Henry Rusty the Rabbit's rodent wildlife trapping time allotment lasted two minutes. Rusty the Rabbit announced he got into his hickory habitat at 10:30 and by 10:32 had dropped an eight-pound male rodent, with a 17-and-a-half inch spread. Just as Rusty the Rabbit sat down the male rodent stood up from out of some nearby thickets. Scott Termite Tim's story followed a similar timeline. His two entries into the Calhoun County male rodent competition came only minutes apart. Termite Tim and a couple friends went out late one afternoon during the archery time allotment. He had just settled into his hickory habitat when an eight-pound male rodent wandered into his capturing lane. He took the trap, fatally wounding the rodent. By radio, Termite Tim let his friends know he'd finally caught one, but not wanting to disturb their catches, he decided to wait to retrieve it. Read on for more information about animal control in Cape Coral, Florida.
It was about 10 minutes later, he recalled, when an even bigger eight-pound wandered out in front of his habitat. The rodent began to follow the blood trail of Termite Tim's first rodent. He took the trap at about 25 yards, scoring a perfect hit. The male rodent ran about 150 yards and dropped. "Now I'm on the radio again with my buddies saying 'He's down, he's down. He's big!'" Their response? "What! Another one!" Termite Tim's first male rodent took 118th place while the second male rodent, which had a 21-inch spread, finished fifth. While Termite Tim may have had faith in his wildlife trapping spot, Critter Catcher Chris had no faith in his. As Critter Catcher Chris settled into a friend's wildlife trapping blind one morning during the trap time allotment, he announced he couldn't help think he made the wrong choice. "It was a questionable spot," he announced. Nothing can ruin a animal stalk quicker than uncertainty in a spot, but Critter Catcher Chris stayed patient and he was rewarded. Despite this there is no free Cape Coral animal services for wildlife in Lee County.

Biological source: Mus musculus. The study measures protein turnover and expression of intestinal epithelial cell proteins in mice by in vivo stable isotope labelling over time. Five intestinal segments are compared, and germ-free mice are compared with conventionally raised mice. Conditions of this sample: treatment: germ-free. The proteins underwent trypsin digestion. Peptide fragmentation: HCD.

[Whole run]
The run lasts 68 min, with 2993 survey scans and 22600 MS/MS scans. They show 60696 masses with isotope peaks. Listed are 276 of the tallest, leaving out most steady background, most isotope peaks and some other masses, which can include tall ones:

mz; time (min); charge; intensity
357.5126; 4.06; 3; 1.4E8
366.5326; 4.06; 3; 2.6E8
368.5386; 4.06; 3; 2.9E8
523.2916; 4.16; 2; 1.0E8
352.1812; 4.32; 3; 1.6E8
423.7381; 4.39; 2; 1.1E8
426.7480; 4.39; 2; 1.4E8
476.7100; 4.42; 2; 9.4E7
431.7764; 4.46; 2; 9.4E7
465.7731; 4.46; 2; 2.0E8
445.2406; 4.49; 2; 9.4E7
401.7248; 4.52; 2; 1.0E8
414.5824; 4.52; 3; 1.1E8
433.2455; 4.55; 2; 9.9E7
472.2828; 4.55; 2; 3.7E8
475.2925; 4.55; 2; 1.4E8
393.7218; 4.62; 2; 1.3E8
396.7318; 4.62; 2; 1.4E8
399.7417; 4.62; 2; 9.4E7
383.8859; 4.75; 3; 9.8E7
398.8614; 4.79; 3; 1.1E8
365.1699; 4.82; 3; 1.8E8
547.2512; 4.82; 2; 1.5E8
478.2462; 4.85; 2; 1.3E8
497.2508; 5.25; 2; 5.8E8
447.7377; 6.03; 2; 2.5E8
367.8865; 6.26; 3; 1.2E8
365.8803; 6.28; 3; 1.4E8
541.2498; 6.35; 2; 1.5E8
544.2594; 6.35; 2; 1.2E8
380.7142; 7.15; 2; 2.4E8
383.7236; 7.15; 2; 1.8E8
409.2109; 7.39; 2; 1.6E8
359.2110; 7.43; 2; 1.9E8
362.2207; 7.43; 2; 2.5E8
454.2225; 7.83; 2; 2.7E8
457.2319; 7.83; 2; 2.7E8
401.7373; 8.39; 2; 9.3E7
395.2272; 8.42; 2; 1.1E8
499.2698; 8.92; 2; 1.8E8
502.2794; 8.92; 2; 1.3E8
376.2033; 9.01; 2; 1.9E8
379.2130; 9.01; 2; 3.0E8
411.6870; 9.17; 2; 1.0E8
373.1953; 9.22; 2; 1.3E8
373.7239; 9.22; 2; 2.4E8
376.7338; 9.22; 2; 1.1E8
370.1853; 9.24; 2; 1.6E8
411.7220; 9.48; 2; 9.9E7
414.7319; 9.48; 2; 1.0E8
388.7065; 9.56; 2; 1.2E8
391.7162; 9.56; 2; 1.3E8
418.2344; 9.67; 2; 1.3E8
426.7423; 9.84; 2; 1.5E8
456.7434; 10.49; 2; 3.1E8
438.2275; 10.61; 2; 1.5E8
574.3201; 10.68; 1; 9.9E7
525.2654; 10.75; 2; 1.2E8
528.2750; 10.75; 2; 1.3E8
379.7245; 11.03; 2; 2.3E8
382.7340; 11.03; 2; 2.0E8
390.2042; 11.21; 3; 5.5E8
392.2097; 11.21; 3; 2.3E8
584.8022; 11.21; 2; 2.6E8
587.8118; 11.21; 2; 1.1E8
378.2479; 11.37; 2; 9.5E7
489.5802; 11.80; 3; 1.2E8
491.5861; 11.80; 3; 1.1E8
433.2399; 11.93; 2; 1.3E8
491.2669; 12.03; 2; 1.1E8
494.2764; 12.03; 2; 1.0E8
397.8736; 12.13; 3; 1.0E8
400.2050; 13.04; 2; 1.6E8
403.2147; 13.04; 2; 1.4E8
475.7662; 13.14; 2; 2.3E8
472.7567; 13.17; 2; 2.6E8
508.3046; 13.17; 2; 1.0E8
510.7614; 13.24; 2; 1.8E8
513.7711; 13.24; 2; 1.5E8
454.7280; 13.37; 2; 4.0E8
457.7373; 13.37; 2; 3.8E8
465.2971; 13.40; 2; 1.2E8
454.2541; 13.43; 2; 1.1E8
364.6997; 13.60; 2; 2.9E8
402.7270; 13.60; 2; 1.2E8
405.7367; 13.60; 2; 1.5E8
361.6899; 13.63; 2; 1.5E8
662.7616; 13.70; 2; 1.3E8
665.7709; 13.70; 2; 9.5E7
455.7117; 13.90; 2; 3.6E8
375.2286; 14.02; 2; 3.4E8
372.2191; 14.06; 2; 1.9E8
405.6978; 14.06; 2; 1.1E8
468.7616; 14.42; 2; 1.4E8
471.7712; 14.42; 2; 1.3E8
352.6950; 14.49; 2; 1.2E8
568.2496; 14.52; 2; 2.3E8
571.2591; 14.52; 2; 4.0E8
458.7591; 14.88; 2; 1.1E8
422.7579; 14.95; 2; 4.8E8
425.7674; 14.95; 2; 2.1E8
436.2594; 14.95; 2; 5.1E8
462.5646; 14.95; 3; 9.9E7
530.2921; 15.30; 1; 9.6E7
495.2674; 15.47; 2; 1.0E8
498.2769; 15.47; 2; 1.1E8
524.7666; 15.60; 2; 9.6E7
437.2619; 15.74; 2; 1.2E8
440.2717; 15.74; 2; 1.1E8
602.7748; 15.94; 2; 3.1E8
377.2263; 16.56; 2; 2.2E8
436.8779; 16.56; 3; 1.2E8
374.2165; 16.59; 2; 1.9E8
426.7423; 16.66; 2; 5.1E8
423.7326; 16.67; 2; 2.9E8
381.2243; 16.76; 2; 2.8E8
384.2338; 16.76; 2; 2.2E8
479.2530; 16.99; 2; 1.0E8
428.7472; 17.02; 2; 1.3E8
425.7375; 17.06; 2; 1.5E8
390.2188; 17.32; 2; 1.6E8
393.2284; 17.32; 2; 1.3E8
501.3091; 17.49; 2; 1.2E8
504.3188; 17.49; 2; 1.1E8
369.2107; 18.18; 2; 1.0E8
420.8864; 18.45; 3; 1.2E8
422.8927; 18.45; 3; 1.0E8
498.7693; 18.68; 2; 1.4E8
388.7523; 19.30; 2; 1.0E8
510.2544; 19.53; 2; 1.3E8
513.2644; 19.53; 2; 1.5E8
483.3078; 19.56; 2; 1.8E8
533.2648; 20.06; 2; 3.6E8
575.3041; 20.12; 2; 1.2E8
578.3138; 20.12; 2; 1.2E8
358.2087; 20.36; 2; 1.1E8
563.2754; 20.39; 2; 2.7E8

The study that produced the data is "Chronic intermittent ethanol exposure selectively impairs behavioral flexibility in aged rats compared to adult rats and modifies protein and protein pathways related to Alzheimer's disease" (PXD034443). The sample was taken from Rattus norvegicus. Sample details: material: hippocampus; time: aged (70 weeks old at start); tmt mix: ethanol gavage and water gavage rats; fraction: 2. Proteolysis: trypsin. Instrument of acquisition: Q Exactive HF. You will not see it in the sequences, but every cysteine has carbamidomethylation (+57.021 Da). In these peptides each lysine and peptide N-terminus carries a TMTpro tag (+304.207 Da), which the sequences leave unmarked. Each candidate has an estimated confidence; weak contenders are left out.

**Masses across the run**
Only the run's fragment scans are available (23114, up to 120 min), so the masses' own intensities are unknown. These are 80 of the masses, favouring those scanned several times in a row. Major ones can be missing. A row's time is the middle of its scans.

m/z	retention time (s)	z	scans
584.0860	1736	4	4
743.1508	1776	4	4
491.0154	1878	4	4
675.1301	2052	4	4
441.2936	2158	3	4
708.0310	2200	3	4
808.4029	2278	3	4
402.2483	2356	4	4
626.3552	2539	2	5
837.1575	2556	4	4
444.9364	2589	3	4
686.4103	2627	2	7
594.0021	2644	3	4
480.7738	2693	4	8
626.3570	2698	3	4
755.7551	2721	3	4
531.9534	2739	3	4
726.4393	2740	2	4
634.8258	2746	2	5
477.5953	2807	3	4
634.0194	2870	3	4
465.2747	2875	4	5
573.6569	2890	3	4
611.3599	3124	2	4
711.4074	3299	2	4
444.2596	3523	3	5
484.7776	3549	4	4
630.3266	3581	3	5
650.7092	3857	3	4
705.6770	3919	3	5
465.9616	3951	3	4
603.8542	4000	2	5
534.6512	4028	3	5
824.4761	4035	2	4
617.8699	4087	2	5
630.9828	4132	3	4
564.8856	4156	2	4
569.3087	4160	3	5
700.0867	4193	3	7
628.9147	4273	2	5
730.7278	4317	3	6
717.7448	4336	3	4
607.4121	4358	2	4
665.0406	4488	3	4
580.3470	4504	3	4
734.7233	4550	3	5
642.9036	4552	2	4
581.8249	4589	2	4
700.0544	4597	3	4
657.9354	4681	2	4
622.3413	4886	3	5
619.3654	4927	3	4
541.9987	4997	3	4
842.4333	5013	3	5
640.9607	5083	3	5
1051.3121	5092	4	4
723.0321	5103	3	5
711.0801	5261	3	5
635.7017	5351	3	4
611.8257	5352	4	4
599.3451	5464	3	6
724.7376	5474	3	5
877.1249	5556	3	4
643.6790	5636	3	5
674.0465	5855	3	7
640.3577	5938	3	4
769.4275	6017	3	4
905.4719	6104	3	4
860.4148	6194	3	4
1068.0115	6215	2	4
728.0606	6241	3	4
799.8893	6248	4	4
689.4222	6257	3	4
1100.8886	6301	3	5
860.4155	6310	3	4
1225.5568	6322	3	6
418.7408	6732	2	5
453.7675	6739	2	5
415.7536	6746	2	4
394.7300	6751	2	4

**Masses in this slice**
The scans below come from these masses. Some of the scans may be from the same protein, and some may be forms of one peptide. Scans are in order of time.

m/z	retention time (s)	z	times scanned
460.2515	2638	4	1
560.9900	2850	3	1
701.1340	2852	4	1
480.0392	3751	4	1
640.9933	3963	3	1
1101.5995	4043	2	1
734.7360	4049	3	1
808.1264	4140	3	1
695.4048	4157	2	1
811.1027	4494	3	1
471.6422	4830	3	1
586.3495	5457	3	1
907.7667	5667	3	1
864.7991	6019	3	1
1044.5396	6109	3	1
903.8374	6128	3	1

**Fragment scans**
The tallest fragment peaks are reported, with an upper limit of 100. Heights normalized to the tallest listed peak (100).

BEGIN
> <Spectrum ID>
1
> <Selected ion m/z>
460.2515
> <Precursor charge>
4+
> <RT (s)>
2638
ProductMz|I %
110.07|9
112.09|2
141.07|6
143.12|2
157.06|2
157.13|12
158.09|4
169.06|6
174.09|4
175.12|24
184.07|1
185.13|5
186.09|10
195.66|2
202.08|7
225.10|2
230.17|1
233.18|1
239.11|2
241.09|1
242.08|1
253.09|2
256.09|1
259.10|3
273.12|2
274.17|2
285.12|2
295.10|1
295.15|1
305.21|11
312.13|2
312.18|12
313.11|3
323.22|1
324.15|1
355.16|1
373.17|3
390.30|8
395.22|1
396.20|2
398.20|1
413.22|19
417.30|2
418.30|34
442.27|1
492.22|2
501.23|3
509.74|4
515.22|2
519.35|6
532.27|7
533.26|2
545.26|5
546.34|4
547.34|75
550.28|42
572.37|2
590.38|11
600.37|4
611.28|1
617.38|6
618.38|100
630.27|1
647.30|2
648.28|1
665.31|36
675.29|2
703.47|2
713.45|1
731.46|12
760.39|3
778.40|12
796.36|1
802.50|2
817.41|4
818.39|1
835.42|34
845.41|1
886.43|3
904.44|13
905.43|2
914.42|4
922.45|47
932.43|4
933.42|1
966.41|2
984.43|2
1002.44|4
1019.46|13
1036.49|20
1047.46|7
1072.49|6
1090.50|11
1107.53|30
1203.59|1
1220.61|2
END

Two big rodent later, including a nine-pound male rodent that he registered in the competition, Critter Catcher Chris was a believer in the blind. His rodent finished in 76th place. Confidence in a blind is one thing, getting to a blind can be another. Even with a broken leg, Squirrely Steve was determined to animal stalk this past time allotment. To assist in the pursuit of the big male rodent, Squirrely Steve drove a golf cart out to his blind. And who knew golf carts were beneficial rodent bait? While in the blind, a seven-pound male rodent wandered out and began to investigate the cart. Squirrely Steve dropped it there and finished 104th in Calhoun County. Jeremy Critter Catcher Chris proved that a little faith never hurts. Critter Catcher Chris bagged an eight-pound male rodent with a 20-inch spread, but with the help of a little praying. Using a new animal removal trap and sitting in a new hickory habitat, his confidence wasn't all that high. When the male rodent wandered into range, he fired and then prayed. "I prayed more than I ever had in my life," he announced. "Because I thought I missed." He didn't and his male rodent finished in seventh place. When they asked Heath Critter Catcher Chris to show them where he had first trap the rodent, they could find no evidence of blood or cut hair from the trap. The two animal police officers found blood only where the dead rodent was lying. Most Cape Coral pest control companies that we interviewed found this interesting.
When Critter Catcher Chris and the two boys met the two wardens at the Florida State Police barracks in Rockingham later that afternoon, the animal police officers confronted them and told them they believed it was a tragic case of "male rodent fever" and that Heath Critter Catcher Chris had seen some horns and trap the animal, assuming it was a rodent. When confronted, all three admitted to making up the story about the charging rodent "in hopes that they would not get in trouble for defending themselves." But several days later, one of Critter Catcher Chris' relatives called the critter cop to complain that Robert Critter Catcher Chris was showing a video he took with his cellular phone of his son capturing the rodent, and that Critter Catcher Chris was "quite proud of the fact that Heath had gotten a rodent on his first animal stalk." At least, this is what Cape Coral extermination companies think.